TLC and its allies' ability to turn out agitated and misinformed voters in low-turnout elections is yet another ominous sign about the electoral landscape Democrats face in the 2022 midterms. In El Paso County, home to Colorado Springs, Republican turnout was 47.3%, compared to 37.6% for Democrats and 28.9% for independent voters.

This was not an isolated phenomenon. Clarkson writes that as in "past waves of fresh political action, there are other organizations doing similar things for similar reasons, often in close collaboration. Their impact is undoubtedly greater than the sum of their parts in the movement." He specifically cites a group called Church Voter Guides, launched earlier this year by Steve Holt, former pastor of a Colorado Springs megachurch, that targeted some of the same races. TLC issued a press release in early October promoting the voter guides of both groups, and casting the election as "a referendum on parental rights."

On the national level, Business Insider noted the involvement of the 1776 Project PAC, which won all 11 of its targeted Colorado school board races, and a majority of the 55 races it targeted nationwide — in Pennsylvania, New Jersey, Virginia, Ohio, Minnesota and Kansas — focusing on the bogeyman of critical race theory. Clarkson also noted the existence of similar groups in Pennsylvania, Virginia and Texas, primarily reacting to school closures.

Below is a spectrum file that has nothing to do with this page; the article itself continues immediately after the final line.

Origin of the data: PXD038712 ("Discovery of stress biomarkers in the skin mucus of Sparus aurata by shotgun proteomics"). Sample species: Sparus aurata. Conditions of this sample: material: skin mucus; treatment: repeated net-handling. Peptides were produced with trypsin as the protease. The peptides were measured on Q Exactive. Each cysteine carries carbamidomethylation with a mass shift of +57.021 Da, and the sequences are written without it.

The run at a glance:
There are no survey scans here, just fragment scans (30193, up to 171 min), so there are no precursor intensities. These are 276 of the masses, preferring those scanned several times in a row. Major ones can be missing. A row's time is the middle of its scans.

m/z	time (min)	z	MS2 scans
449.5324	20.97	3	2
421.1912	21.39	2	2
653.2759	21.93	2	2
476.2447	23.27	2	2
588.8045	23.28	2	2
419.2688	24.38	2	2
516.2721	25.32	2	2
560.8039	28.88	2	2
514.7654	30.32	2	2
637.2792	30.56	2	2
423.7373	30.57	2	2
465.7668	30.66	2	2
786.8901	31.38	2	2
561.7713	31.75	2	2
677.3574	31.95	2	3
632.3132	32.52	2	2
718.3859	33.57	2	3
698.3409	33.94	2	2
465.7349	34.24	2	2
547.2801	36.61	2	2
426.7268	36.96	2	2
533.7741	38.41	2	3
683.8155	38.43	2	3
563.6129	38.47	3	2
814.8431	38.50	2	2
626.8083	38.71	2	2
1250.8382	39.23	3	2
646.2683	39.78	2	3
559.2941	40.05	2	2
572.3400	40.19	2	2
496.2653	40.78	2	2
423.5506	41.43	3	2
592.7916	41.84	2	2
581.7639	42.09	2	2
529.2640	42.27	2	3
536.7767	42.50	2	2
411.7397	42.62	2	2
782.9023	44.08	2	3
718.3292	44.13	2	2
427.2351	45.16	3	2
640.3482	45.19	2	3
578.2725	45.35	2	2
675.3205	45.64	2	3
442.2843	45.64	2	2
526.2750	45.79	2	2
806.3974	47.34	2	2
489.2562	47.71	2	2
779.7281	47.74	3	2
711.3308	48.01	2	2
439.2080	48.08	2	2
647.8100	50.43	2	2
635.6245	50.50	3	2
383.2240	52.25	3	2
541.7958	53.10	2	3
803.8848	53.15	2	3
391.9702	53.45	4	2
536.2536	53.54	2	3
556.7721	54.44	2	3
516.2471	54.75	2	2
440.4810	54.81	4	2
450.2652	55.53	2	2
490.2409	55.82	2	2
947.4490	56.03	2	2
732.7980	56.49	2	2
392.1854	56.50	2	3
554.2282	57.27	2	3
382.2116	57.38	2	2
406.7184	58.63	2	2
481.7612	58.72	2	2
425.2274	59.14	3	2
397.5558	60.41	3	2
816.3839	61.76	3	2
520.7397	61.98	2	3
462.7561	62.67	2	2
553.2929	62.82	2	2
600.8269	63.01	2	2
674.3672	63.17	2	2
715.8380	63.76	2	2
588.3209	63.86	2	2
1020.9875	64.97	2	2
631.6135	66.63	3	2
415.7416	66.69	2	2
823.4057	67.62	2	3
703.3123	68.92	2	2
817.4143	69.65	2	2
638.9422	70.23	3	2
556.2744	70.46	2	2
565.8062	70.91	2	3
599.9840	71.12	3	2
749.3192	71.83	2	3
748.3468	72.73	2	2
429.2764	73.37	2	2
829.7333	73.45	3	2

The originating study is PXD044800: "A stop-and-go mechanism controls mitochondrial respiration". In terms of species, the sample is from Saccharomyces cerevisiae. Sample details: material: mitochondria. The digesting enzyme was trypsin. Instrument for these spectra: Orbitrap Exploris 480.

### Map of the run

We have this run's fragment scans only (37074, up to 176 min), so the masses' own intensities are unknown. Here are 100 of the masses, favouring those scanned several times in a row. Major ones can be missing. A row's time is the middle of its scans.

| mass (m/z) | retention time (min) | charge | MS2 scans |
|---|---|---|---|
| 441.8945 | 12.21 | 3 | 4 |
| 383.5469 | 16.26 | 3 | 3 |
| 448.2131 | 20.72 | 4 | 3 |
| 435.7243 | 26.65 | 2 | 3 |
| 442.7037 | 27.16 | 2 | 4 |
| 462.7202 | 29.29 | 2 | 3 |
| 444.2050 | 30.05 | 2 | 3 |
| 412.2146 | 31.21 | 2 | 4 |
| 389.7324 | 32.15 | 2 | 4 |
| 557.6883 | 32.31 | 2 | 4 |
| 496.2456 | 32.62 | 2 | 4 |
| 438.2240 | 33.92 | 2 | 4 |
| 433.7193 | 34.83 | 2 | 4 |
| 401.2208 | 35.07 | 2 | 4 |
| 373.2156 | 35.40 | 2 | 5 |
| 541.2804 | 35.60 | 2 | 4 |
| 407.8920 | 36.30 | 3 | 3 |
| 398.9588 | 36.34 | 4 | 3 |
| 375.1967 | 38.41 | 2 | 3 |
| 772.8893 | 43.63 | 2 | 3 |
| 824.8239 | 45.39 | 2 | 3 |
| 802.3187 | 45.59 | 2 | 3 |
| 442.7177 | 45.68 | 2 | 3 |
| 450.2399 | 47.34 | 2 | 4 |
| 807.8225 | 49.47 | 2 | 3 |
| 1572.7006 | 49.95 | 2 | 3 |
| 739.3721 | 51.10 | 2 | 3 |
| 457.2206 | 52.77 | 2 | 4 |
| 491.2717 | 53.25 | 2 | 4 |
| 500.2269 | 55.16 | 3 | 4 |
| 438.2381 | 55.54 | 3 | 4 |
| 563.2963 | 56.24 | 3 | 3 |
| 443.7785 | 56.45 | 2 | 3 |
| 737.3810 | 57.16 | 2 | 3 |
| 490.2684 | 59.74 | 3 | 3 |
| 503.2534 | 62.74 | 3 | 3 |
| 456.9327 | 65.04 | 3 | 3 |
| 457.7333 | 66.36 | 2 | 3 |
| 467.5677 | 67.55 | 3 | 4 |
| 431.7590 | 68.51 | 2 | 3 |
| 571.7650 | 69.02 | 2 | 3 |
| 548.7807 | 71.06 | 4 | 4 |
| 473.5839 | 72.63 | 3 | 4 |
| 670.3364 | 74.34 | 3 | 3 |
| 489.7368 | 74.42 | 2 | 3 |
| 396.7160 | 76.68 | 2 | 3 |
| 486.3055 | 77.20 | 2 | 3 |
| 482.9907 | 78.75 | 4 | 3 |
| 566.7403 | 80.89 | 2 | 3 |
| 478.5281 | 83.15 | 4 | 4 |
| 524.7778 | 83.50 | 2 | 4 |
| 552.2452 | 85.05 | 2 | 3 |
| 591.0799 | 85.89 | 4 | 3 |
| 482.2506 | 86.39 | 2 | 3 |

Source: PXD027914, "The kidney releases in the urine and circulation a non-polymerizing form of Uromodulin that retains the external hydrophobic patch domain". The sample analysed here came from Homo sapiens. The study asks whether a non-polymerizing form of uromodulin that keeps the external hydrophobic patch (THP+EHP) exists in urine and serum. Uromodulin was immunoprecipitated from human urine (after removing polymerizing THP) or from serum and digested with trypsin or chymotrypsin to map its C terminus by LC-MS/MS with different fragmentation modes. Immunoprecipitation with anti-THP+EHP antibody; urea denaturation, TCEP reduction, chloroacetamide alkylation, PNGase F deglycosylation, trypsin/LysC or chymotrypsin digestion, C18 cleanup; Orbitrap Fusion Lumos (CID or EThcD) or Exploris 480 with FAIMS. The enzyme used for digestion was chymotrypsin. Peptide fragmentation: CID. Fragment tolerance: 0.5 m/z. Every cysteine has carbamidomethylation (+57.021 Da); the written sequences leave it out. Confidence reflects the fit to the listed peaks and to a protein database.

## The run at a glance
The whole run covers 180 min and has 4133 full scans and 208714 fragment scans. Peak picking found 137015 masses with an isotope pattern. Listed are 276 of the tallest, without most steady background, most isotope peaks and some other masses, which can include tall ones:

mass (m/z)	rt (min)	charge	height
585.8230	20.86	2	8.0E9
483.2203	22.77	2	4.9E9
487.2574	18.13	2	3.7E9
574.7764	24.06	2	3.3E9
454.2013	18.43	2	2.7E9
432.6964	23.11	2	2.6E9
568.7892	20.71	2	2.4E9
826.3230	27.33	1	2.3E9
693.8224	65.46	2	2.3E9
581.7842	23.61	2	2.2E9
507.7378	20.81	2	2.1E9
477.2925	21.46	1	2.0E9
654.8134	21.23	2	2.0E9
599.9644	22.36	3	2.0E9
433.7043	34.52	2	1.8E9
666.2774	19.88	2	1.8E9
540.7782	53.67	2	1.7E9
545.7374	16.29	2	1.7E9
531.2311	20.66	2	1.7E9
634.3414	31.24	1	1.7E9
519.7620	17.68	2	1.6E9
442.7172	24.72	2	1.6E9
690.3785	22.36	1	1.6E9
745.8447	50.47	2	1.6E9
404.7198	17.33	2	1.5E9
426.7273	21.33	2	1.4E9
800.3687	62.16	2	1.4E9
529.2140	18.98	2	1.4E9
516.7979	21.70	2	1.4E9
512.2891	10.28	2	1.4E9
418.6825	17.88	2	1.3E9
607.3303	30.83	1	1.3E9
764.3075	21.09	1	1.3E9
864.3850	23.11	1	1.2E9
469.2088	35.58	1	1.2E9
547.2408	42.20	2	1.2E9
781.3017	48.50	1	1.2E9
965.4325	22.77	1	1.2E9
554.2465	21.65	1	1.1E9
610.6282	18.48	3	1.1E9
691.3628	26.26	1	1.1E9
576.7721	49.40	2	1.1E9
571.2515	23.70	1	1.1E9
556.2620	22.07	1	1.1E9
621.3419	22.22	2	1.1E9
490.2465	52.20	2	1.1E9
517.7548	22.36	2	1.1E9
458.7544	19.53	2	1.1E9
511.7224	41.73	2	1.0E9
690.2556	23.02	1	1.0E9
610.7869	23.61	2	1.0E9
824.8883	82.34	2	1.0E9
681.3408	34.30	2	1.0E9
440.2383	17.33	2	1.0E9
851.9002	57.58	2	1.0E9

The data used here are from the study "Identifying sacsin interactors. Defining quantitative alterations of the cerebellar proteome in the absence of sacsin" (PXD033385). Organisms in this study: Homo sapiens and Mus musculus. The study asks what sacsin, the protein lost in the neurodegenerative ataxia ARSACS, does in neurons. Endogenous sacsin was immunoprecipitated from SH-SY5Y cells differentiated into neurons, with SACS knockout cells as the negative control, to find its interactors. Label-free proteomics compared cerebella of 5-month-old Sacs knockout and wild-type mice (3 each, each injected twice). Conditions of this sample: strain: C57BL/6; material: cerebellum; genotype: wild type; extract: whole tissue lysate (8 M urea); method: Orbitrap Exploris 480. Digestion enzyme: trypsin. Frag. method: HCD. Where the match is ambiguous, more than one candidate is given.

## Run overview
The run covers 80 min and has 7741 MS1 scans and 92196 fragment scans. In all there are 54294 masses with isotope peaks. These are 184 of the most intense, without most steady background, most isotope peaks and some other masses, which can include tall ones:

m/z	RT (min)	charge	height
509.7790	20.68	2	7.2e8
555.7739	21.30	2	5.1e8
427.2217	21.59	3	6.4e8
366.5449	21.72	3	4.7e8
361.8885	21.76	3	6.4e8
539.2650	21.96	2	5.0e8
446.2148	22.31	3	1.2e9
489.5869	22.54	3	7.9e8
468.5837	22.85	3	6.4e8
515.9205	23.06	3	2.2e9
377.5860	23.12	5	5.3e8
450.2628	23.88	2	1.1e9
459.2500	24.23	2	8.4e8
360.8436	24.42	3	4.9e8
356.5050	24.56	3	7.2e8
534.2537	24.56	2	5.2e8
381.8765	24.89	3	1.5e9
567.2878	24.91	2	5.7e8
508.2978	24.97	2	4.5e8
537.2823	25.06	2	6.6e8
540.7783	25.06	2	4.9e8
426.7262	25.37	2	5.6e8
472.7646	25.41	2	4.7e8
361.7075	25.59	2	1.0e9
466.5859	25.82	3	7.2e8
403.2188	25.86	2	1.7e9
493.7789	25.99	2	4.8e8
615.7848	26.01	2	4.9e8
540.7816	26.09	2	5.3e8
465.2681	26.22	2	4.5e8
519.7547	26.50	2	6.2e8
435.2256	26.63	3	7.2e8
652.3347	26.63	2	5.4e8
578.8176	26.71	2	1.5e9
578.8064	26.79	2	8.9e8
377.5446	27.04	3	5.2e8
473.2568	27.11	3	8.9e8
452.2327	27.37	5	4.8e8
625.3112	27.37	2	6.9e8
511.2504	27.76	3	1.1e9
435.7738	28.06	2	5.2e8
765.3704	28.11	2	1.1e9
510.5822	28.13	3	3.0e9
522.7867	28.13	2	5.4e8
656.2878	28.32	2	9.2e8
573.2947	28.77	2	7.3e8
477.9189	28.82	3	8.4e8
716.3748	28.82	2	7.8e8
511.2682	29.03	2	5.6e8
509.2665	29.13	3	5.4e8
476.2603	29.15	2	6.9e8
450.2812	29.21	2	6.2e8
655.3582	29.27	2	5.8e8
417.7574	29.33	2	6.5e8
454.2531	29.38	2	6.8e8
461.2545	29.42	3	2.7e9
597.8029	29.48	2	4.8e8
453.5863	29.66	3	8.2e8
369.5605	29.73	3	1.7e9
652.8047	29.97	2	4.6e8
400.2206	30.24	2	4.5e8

Clarkson also mentioned the "School Board Boot Camp" run by FRC Action, the political action arm of the Family Research Council. "Calling these trainings 'boot camps' and illustrating them with military boots," he said, "is consistent with the theme that they are in a war, and that it is more than metaphorical and is more than a little ominous, post-Jan. 6."

In an earlier "boot camp," held in June, FRC president Tony Perkins warned attendees, "We need to get worked up" about "what is happening across the nation, the indoctrination taking place." He related his first experience of so-called indoctrination: "In elementary school I had encountered one of those newly-minted leftist teachers that was a part of the left's long march through America's institutions, and began teaching the theory of evolution as fact," he recalled. "When I wouldn't yield to it, I found myself punished." He didn't say what the alleged punishment was.

This is how these people think: Teaching science that was revolutionary 160 years ago, but that undergirds all of biology today, is evidence of an organized leftist takeover of America's institutions — all of which need to be "taken back for God" (as in the "Seven Mountains Mandate"). Of course this requires a specific version of God, since many millions of Americans — including many evangelicals — have no trouble reconciling religion and science. For those who refuse to do that, any scientific advance whatever can potentially be construed as sinister heresy, and the more firmly the science is established, the more vast and sinister the Satanic plot must be. That's the basic conspiracy-theory logic that drives Perkins, his organization and a wide range of like-minded allies.

"The FRC boot camps reveal how the school board campaigns fit in the evolving coalition that constitutes the religious and business right in the age of Trump," Clarkson told Salon via email. "The June boot camp has presentations from inside-the-Beltway conservative think tankers as well as ostensibly grassroots parents' groups. While the Colorado campaigns appeared to focus on evangelicals, the June boot camp also features Mary Hasson, a conservative Catholic from the Ethics and Public Policy Center, underscoring the Catholic dimension of the historic and evolving coalition."